Collingswood: All Manner of Diversity
To understand why people buy houses in Collingswood, spend some time on a Saturday morning at the farmers' market.
"It's so much a part of life here, probably more than I realize," said Morgan Robinson, a market sponsor and owner of Frugal Resale, a thrift boutique on Haddon Avenue, where sales and donations benefit a different charity each month.
She and husband Eric moved here 10 years ago from Philadelphia and bought an 1892 Queen Anne-style house that had been converted to apartments. Eric "put on a helmet, and, voila," it was a single-family home again for the Robinsons and their two sons.
Though the farmers' market draws vendors and hundreds of customers from South Jersey and beyond from 8 a.m. to noon, May to the weekend before Thanksgiving, it is a premier Collingswood social event, with "dogs and strollers" adding a certain joie de vivre to the mix, Robinson said.
Launched in 1999 as a project of the Proud Neighbors of Collingswood, the market stretches from Collings Avenue to Irvin Avenue, just west of the PATCO station.
That station and the High-Speed Line it serves - trains run around the clock from Lindenwold to 16th and Locust Streets in Center City - is among this town's major drawing cards to home-buyers, especially for couples with jobs on opposite banks of the Delaware.
"It was a strategic choice," said artist Jacob Feige, who bought here in July. Feige teaches at Richard Stockton College in Galloway and his wife works in Center City, so reliable transportation, as well as proximity to Philadelphia and price, was key.
"We lived in New York and then Philadelphia, so this is not exciting in the same way," said Feige, 33, who is trying to balance work, a toddler, and rehabbing a 110-year-old-plus "below-average" house.
"But there is a trade-off with other amenities - schools and a yard - when you start a family," he added.
Even in an economy still unkind to small businesses and real estate, Haddon Avenue and surrounding streets are lined with an ever-growing number of restaurants and specialty stores that continue to draw people downtown.
"Everyone thinks that all of this [revitalization] happened overnight," said Joe DiBartolemeo, who has owned Collingswood Hardware for 12 years. "It took a long time."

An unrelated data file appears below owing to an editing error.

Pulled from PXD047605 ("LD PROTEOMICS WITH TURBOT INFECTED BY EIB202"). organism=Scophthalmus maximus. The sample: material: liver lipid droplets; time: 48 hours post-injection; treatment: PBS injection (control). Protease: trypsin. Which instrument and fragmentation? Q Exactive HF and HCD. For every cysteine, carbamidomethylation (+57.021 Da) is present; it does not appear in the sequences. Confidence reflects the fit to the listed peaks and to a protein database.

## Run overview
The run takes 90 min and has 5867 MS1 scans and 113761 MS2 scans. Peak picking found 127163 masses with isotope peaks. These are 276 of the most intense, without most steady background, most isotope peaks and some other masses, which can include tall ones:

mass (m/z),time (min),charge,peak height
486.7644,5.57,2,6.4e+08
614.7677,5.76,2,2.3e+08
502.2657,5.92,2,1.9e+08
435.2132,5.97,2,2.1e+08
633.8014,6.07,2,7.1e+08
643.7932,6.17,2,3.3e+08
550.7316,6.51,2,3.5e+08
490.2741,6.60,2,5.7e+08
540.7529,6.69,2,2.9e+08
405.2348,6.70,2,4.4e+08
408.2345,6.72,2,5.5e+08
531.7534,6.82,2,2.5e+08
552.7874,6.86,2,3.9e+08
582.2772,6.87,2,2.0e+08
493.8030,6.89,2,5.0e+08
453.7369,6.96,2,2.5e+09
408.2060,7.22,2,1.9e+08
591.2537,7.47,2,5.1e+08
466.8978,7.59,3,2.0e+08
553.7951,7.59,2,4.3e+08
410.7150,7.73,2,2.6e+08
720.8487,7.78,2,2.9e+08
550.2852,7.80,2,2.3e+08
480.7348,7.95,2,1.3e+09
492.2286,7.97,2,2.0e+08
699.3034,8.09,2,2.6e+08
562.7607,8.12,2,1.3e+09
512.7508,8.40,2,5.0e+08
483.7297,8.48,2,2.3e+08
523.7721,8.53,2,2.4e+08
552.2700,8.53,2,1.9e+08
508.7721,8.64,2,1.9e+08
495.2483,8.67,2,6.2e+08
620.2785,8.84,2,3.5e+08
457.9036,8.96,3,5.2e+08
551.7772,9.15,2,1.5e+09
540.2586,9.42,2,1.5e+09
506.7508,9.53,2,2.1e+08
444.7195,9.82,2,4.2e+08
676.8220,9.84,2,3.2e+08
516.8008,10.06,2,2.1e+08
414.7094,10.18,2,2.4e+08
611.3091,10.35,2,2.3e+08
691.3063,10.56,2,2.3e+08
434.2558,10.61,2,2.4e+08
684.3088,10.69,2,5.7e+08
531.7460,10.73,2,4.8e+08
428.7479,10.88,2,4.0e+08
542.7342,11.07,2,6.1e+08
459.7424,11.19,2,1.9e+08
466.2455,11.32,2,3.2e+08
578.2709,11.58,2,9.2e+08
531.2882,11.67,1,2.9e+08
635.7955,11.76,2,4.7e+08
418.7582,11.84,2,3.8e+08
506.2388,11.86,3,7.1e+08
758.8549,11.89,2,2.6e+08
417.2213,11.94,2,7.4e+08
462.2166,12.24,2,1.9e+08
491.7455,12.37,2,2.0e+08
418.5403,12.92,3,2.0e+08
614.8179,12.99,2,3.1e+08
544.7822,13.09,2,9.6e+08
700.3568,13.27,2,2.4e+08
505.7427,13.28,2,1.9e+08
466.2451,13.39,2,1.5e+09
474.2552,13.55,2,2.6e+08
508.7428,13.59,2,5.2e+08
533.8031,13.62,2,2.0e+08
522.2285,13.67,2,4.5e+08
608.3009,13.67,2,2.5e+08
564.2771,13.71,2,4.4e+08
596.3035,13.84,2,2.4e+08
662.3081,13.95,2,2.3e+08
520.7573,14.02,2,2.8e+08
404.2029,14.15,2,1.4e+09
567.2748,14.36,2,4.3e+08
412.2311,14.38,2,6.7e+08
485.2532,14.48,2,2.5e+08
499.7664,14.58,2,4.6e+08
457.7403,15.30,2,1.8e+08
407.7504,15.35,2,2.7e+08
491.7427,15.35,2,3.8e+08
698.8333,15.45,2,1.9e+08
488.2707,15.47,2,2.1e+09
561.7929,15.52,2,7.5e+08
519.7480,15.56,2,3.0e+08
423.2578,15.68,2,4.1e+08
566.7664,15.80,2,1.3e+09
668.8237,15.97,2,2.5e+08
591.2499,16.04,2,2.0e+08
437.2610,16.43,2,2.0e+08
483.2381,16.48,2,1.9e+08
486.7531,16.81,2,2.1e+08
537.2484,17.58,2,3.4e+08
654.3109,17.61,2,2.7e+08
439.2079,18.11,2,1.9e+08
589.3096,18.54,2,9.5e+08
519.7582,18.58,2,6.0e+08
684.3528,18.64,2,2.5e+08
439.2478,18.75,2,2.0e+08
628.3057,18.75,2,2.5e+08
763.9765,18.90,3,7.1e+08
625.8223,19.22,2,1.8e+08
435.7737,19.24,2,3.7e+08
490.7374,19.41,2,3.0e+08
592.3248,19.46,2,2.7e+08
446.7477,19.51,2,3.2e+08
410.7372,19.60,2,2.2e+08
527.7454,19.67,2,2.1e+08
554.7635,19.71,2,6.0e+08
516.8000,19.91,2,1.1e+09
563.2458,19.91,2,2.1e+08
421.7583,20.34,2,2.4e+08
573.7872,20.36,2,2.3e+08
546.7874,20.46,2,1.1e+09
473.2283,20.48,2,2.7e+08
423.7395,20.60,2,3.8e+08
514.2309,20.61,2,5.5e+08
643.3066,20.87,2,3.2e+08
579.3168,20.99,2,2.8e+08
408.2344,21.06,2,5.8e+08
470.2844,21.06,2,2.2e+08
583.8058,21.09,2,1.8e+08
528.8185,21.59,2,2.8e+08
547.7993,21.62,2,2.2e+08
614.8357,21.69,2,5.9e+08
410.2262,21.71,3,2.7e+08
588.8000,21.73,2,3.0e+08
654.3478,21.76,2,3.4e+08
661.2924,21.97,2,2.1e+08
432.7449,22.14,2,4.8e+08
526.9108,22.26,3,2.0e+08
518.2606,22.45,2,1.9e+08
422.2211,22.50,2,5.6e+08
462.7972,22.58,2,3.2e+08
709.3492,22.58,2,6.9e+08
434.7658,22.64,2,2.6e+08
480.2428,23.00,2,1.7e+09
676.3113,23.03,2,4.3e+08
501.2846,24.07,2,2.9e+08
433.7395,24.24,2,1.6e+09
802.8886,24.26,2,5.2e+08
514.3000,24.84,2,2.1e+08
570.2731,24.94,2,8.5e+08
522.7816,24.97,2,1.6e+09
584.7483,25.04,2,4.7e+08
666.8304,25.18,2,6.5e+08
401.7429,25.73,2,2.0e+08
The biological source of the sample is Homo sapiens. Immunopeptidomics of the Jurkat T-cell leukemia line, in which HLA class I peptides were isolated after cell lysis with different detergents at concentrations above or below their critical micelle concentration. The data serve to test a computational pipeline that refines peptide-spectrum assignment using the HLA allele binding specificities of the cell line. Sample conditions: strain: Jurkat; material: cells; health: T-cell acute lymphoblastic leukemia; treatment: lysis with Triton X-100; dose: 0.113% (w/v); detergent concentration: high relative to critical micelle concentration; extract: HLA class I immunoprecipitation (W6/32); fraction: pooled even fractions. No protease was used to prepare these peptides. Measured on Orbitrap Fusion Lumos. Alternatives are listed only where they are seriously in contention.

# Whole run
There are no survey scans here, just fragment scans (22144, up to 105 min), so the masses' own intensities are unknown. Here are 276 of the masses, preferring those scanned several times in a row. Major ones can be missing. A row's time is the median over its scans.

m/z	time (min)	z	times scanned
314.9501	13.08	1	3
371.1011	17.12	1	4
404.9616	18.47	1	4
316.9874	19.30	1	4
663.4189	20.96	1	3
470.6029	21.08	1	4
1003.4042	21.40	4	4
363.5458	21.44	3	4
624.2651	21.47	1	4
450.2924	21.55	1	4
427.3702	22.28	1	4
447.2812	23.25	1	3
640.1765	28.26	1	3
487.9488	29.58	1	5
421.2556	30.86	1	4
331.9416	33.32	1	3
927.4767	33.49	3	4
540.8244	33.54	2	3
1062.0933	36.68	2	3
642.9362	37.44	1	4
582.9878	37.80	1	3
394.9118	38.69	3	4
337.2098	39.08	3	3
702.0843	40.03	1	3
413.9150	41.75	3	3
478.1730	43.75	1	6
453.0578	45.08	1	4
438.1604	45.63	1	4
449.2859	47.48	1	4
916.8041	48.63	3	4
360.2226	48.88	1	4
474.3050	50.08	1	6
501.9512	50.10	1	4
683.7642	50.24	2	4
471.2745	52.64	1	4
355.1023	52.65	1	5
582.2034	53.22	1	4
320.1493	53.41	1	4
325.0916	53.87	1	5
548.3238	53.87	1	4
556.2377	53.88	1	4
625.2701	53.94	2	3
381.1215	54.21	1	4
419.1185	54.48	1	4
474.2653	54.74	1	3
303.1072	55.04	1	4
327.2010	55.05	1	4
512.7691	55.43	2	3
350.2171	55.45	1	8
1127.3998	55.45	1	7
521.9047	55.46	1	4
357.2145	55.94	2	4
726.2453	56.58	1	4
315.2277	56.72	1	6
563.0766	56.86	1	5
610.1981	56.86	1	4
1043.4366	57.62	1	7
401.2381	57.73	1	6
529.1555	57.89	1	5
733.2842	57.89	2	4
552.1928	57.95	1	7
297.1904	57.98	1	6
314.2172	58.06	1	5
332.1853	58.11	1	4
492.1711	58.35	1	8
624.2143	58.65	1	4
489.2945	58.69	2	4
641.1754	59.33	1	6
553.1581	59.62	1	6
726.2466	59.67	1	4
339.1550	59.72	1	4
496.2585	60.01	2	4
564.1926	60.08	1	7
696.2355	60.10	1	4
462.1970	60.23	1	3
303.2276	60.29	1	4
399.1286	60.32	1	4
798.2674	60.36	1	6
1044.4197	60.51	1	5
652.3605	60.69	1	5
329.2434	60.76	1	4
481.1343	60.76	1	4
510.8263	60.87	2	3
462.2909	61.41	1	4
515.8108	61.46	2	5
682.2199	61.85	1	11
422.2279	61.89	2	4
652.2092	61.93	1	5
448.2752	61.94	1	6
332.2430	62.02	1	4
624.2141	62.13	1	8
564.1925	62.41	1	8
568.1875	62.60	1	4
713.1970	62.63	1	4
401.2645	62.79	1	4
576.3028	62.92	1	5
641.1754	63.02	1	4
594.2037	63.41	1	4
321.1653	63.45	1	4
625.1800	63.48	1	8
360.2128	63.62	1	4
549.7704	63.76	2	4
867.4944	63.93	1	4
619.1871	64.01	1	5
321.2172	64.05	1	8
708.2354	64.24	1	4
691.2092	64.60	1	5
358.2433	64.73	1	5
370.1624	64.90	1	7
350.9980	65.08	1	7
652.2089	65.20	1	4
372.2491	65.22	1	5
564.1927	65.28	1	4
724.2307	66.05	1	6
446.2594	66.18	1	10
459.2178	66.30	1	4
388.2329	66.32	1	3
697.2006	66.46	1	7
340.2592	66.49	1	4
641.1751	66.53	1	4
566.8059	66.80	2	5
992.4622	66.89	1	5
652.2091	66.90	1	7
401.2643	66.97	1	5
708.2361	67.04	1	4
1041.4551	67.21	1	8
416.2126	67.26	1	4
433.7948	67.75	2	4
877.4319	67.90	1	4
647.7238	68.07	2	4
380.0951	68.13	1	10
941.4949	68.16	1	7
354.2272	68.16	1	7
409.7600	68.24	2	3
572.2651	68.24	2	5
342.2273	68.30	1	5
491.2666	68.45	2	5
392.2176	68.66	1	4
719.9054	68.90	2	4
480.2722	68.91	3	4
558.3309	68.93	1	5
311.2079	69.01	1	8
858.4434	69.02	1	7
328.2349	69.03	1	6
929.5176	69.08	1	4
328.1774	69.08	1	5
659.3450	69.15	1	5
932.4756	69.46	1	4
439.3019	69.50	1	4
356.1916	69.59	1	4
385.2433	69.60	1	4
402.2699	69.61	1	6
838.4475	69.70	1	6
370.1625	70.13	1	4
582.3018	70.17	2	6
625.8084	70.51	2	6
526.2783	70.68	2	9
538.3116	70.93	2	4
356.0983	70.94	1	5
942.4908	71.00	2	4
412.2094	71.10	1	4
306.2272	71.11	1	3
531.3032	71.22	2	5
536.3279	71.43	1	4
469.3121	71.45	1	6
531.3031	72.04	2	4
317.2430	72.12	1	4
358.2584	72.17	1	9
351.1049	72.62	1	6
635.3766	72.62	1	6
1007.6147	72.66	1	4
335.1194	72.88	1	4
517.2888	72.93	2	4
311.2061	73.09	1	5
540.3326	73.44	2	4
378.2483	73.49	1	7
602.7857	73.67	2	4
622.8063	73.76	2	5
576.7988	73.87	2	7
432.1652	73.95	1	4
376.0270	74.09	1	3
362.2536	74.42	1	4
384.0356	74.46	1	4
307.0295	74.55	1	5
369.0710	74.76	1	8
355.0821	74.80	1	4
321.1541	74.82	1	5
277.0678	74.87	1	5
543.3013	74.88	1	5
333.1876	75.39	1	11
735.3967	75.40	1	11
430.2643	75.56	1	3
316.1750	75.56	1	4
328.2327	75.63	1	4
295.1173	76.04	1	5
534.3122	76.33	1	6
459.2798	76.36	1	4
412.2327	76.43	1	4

Reed Orem is quite familiar with the intricacies of the economy. In 1999, he moved to Collingswood from South Philadelphia with his wife and son (now there are two boys) and joined Main Street Realty on Haddon Avenue.
"Real estate suffered, and that made it tough," said Orem, who in May opened Dig This on Haddon Avenue, focusing on mid-20th-century furniture styles.
On the rebound
Both the type of housing in Collingswood and the nation's economic malaise influenced his business model, Orem said: "The furniture of the 1950s and '60s is built to the scale of rowhouses and twins, and prices 20 percent to 30 percent below fair market make it worthwhile to travel the distance."
Paul Ciervo, a broker at Main Street Realty (owned by his brother, Pat), believes that the borough's housing market has finally reached bottom, and that prices have appreciated about 11/2 percent this year "depending on the property," but are primarily under $200,000.
Newcomers to Collingswood are diverse economically and professionally, Ciervo said, with many singles and newly married couples opting for the older fixer-uppers that abound.
DiBartolemeo, who's lived here most of his life, has seen "a younger crowd buying older homes," and so he has focused his business on "personal service," doing home repairs, restoring and repairing old windows, and "changing lots of locks as new owners take over."
Older houses attract "a certain type of person, and a lot of work comes with these homes," said Lynda Jones, a Collingswood resident and agent with Weichert Realtors in Moorestown.
There is great diversity in price here - "twin or rowhouses, very affordable, up to $450,000," Jones said, noting a "bit of a spike" in rentals in recent years because of the real estate downturn.
People buy here for a host of reasons. Robinson, Orem, and Feige mentioned the local public schools. Robinson said they found the borough accepting of their mixed-race children.
She and Orem also said more gay and lesbian singles and couples were buying there.
Collingswood is not without controversy, with many citing as a big one the battle between borough officials and residents over completion of the Lumber Yard condo project at Haddon and Collings Avenues.
Yet newcomers and natives alike seem to share a genuine affection for the community.
Maryann Warne, who with her husband owns the Foster Warne Funeral Home, grew up here and played field hockey, basketball, and lacrosse at Collingswood High.
Though she doesn't live there now, her mother and sister still do. About 40 percent of the nearly 14,000 residents were born in the borough.
"The downtown has changed, of course, but I don't think Collingswood really has," Warne said. The high school still fields top-flight teams. The local recreation program starts boys and girls in sports early and feeds them into the school program.
"It still feels like home," she said.
Contact Alan J. Heavens at 215-854-2472, firstname.lastname@example.org, or follow @alheavens at Twitter.